Index to Chiropractic Literature
Index to Chiropractic Literature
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ID 17254
  Title A survey of US chiropractors on clinical preventive services
URL http://www.ncbi.nlm.nih.gov/entrez/query.fcgi?cmd=Retrieve&db=pubmed&dopt=Citation&list_uids=15195036
Journal J Manipulative Physiol Ther. 2004 Jun;27(5):287-298
Author(s)
Subject(s)
Peer Review Yes
Publication Type Article
Abstract/Notes OBJECTIVE: To assess attitudes of current chiropractic students, public health faculty, and practitioners toward the topics of clinical preventive and health promotion services.

DESIGN AND POPULATION: Survey of samples of students and faculty at 10 US chiropractic colleges and random sample of US chiropractors stratified by zip code region using proportional allocation.

DATA ANALYSIS: Descriptive statistics were computed for all 3 samples and statistical modeling was used to explore relationships between practitioner characteristics and their responses concerning counseling on health indicators.

RESULTS: A total of 582 students, 45 faculty, and 496 practitioners were surveyed; the response rate for practitioners was 27%. Over 80% of practitioners reported providing information to patients on musculoskeletal risk reduction, exercise, diet, stress reduction, and injury prevention. Over 80% also reported obtaining information from patients on physical activity, stress, dietary habits, obesity, medication use, and occupational hazards. Concerning immunization information, a much higher proportion of faculty (91%) and students (80%) than practitioners (62%) felt chiropractors should provide both pro and con information to patients. In general, female, younger, and more recently graduated practitioners appeared to be somewhat more likely to agree that chiropractors should provide counseling and to report providing it. An association was seen between attitudes toward health indicator counseling and respondent education. Practitioners with at least a bachelor's degree were statistically significantly more likely to report providing counseling for physical activity and to agree that chiropractors should provide counseling and to report actually providing counseling within the last month for substance abuse, responsible sexual behavior, mental health, and injury and violence prevention (P <.05).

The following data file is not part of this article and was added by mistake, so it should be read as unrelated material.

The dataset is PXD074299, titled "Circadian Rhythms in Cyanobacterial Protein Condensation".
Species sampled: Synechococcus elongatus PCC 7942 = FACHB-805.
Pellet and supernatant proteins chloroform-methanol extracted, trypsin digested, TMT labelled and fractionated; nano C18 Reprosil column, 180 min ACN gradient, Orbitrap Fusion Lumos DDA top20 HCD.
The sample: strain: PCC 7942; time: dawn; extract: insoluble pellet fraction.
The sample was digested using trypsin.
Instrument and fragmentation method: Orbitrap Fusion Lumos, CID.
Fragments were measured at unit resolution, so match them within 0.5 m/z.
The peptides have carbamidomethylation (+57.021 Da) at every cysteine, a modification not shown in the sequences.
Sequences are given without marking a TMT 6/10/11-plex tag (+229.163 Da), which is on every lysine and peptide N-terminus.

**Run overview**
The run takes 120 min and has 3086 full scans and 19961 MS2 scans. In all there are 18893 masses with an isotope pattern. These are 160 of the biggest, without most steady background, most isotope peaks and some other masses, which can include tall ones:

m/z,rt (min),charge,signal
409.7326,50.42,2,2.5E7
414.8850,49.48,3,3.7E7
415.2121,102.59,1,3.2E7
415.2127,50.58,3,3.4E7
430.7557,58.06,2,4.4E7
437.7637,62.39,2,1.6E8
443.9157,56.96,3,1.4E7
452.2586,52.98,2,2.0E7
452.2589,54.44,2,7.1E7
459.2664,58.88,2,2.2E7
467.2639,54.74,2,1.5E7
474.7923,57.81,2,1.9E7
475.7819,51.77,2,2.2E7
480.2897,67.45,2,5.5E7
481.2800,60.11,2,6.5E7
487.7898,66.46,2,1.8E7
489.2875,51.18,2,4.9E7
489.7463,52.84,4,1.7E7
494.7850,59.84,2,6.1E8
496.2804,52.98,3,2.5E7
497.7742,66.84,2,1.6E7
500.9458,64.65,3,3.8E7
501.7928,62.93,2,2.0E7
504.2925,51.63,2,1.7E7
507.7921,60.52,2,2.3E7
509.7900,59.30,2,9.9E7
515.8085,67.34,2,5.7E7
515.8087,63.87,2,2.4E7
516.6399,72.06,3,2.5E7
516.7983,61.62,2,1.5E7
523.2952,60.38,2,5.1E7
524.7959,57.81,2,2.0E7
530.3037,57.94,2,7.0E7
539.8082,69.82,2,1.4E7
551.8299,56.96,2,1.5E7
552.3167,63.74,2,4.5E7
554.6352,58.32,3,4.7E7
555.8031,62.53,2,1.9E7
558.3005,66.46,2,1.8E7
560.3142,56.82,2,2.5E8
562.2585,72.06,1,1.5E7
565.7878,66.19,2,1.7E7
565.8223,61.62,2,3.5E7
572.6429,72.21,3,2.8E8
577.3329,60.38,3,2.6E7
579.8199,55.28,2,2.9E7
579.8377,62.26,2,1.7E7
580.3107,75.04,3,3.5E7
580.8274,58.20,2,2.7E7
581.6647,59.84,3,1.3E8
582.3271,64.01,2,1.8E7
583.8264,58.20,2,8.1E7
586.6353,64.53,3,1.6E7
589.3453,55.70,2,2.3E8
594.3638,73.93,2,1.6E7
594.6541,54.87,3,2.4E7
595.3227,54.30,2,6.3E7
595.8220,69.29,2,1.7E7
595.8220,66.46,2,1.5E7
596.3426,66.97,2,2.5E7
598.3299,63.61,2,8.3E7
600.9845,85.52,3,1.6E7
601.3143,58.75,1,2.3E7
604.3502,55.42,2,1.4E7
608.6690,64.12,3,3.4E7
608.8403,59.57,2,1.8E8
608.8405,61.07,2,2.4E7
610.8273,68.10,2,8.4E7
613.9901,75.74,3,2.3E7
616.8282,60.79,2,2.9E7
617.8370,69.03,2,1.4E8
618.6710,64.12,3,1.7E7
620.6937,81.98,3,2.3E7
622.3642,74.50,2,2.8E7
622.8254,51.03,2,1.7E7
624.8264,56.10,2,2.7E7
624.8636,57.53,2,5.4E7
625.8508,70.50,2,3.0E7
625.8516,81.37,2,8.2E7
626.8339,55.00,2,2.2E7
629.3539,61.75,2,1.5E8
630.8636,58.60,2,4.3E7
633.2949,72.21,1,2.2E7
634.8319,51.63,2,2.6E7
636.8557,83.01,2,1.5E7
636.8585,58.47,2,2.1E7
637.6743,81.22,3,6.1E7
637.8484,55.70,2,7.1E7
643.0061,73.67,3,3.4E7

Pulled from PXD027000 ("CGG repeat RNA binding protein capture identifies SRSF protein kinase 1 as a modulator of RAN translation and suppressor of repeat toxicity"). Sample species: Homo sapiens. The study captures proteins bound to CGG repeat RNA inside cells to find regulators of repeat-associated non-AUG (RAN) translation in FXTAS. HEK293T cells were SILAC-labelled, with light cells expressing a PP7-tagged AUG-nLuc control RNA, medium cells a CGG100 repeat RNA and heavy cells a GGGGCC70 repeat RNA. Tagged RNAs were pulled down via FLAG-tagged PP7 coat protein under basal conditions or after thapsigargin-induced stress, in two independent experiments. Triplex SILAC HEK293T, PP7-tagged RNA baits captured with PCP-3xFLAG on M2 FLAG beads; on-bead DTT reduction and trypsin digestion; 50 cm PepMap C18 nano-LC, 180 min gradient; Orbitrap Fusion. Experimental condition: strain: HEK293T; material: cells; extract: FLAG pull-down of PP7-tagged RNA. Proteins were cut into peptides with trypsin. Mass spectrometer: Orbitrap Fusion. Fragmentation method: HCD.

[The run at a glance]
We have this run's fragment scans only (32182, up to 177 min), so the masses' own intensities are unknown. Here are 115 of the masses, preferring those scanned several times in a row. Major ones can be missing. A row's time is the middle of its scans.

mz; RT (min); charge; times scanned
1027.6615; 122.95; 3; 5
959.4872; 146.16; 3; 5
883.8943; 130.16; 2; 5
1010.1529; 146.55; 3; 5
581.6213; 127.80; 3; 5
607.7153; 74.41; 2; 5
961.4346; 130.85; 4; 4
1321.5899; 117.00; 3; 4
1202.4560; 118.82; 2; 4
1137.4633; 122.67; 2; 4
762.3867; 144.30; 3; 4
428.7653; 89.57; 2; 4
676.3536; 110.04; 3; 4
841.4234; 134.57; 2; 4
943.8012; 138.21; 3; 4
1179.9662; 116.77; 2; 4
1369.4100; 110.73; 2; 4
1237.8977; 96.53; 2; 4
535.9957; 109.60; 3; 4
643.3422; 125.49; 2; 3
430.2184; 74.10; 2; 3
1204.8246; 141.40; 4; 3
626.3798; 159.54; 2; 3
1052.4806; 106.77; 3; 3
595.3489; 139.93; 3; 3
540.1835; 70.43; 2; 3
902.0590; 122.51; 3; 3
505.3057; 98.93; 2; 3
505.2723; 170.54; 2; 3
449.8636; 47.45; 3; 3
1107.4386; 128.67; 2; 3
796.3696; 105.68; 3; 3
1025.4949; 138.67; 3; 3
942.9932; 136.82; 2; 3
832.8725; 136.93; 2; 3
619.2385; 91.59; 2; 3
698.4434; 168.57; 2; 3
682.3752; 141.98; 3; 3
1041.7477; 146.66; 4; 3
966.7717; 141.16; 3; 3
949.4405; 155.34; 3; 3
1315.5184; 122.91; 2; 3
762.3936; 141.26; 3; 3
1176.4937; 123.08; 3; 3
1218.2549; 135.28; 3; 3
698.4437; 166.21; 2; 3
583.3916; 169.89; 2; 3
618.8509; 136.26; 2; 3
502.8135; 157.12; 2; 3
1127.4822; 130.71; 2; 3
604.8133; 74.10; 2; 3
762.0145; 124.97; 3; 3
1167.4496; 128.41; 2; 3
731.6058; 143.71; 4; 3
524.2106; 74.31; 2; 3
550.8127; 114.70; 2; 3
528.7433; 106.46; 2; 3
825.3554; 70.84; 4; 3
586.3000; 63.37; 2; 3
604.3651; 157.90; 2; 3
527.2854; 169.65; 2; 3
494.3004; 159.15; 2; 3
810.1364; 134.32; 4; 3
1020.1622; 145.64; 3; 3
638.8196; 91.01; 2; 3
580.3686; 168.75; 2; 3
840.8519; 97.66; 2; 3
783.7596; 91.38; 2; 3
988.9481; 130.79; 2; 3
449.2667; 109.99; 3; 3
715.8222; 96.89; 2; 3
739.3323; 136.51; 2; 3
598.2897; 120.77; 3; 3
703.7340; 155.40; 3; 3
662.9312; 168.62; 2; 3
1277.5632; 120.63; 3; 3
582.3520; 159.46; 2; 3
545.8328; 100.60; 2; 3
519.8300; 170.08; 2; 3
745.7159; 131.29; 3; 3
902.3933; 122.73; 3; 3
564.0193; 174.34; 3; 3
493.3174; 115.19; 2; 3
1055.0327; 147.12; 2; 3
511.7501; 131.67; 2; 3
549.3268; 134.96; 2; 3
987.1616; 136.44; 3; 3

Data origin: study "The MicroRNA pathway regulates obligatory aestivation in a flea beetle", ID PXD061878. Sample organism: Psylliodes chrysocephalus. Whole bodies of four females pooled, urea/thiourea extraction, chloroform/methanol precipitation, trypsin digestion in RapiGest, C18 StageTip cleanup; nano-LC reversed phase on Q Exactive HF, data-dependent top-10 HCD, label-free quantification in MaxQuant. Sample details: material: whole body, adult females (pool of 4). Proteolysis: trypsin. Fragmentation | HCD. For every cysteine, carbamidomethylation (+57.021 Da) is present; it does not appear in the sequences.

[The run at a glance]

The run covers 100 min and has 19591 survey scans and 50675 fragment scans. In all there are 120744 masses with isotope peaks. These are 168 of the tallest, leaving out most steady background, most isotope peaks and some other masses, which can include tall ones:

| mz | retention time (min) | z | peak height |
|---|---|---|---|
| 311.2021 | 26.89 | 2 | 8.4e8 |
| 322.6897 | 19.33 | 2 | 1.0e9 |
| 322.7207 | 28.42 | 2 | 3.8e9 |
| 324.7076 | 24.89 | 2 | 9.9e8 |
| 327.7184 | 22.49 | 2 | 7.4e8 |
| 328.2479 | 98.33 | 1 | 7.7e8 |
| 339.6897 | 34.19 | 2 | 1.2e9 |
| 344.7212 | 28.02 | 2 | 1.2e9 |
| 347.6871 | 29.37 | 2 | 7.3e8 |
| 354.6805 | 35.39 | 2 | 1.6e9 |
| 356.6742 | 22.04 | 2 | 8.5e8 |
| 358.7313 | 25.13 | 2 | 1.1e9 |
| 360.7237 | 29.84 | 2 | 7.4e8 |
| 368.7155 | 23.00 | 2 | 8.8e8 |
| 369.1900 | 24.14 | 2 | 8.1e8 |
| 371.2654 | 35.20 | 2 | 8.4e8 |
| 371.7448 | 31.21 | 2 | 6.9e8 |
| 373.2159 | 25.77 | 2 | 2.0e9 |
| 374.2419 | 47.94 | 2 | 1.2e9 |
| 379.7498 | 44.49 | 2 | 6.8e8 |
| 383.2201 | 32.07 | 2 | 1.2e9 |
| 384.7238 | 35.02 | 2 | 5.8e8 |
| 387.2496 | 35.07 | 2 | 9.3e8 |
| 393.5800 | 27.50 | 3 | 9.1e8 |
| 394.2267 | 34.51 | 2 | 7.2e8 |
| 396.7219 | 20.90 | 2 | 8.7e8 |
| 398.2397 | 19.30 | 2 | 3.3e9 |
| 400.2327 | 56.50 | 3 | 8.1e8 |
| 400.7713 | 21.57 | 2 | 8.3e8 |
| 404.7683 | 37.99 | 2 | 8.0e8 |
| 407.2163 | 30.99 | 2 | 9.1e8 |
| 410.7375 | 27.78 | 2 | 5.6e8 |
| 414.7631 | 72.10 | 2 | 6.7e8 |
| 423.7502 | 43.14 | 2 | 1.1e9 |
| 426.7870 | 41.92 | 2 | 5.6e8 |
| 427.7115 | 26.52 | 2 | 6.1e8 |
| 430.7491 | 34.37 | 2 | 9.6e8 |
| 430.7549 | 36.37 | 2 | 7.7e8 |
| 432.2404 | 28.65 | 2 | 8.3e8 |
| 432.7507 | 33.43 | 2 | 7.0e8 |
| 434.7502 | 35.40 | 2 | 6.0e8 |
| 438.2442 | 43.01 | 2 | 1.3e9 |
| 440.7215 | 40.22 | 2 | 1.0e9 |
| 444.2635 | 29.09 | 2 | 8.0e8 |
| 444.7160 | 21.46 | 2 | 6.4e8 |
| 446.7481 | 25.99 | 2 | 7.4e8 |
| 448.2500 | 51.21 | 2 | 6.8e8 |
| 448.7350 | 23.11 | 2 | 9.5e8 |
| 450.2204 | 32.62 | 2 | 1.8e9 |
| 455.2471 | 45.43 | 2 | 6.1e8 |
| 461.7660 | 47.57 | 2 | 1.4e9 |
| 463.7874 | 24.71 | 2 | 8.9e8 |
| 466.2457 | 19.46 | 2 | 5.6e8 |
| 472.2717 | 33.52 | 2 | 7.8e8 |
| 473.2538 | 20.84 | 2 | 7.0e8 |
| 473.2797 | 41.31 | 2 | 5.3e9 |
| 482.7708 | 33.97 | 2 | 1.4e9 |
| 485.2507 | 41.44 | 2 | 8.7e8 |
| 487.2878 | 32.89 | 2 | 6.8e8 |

CONCLUSIONS: Our results indicate that a substantial proportion of the US chiropractors and students who completed our survey, as well as a number of key faculty, have a positive attitude toward providing clinical preventive services, particularly those related to physical activity and diet. However, the results also suggest that there may be areas where chiropractic training is not consistently meeting the newly established national guidelines for clinical preventive services.

Click on the above link for the PubMed record for this article; full text by subscription. This abstract is reproduced with the permission of the publisher.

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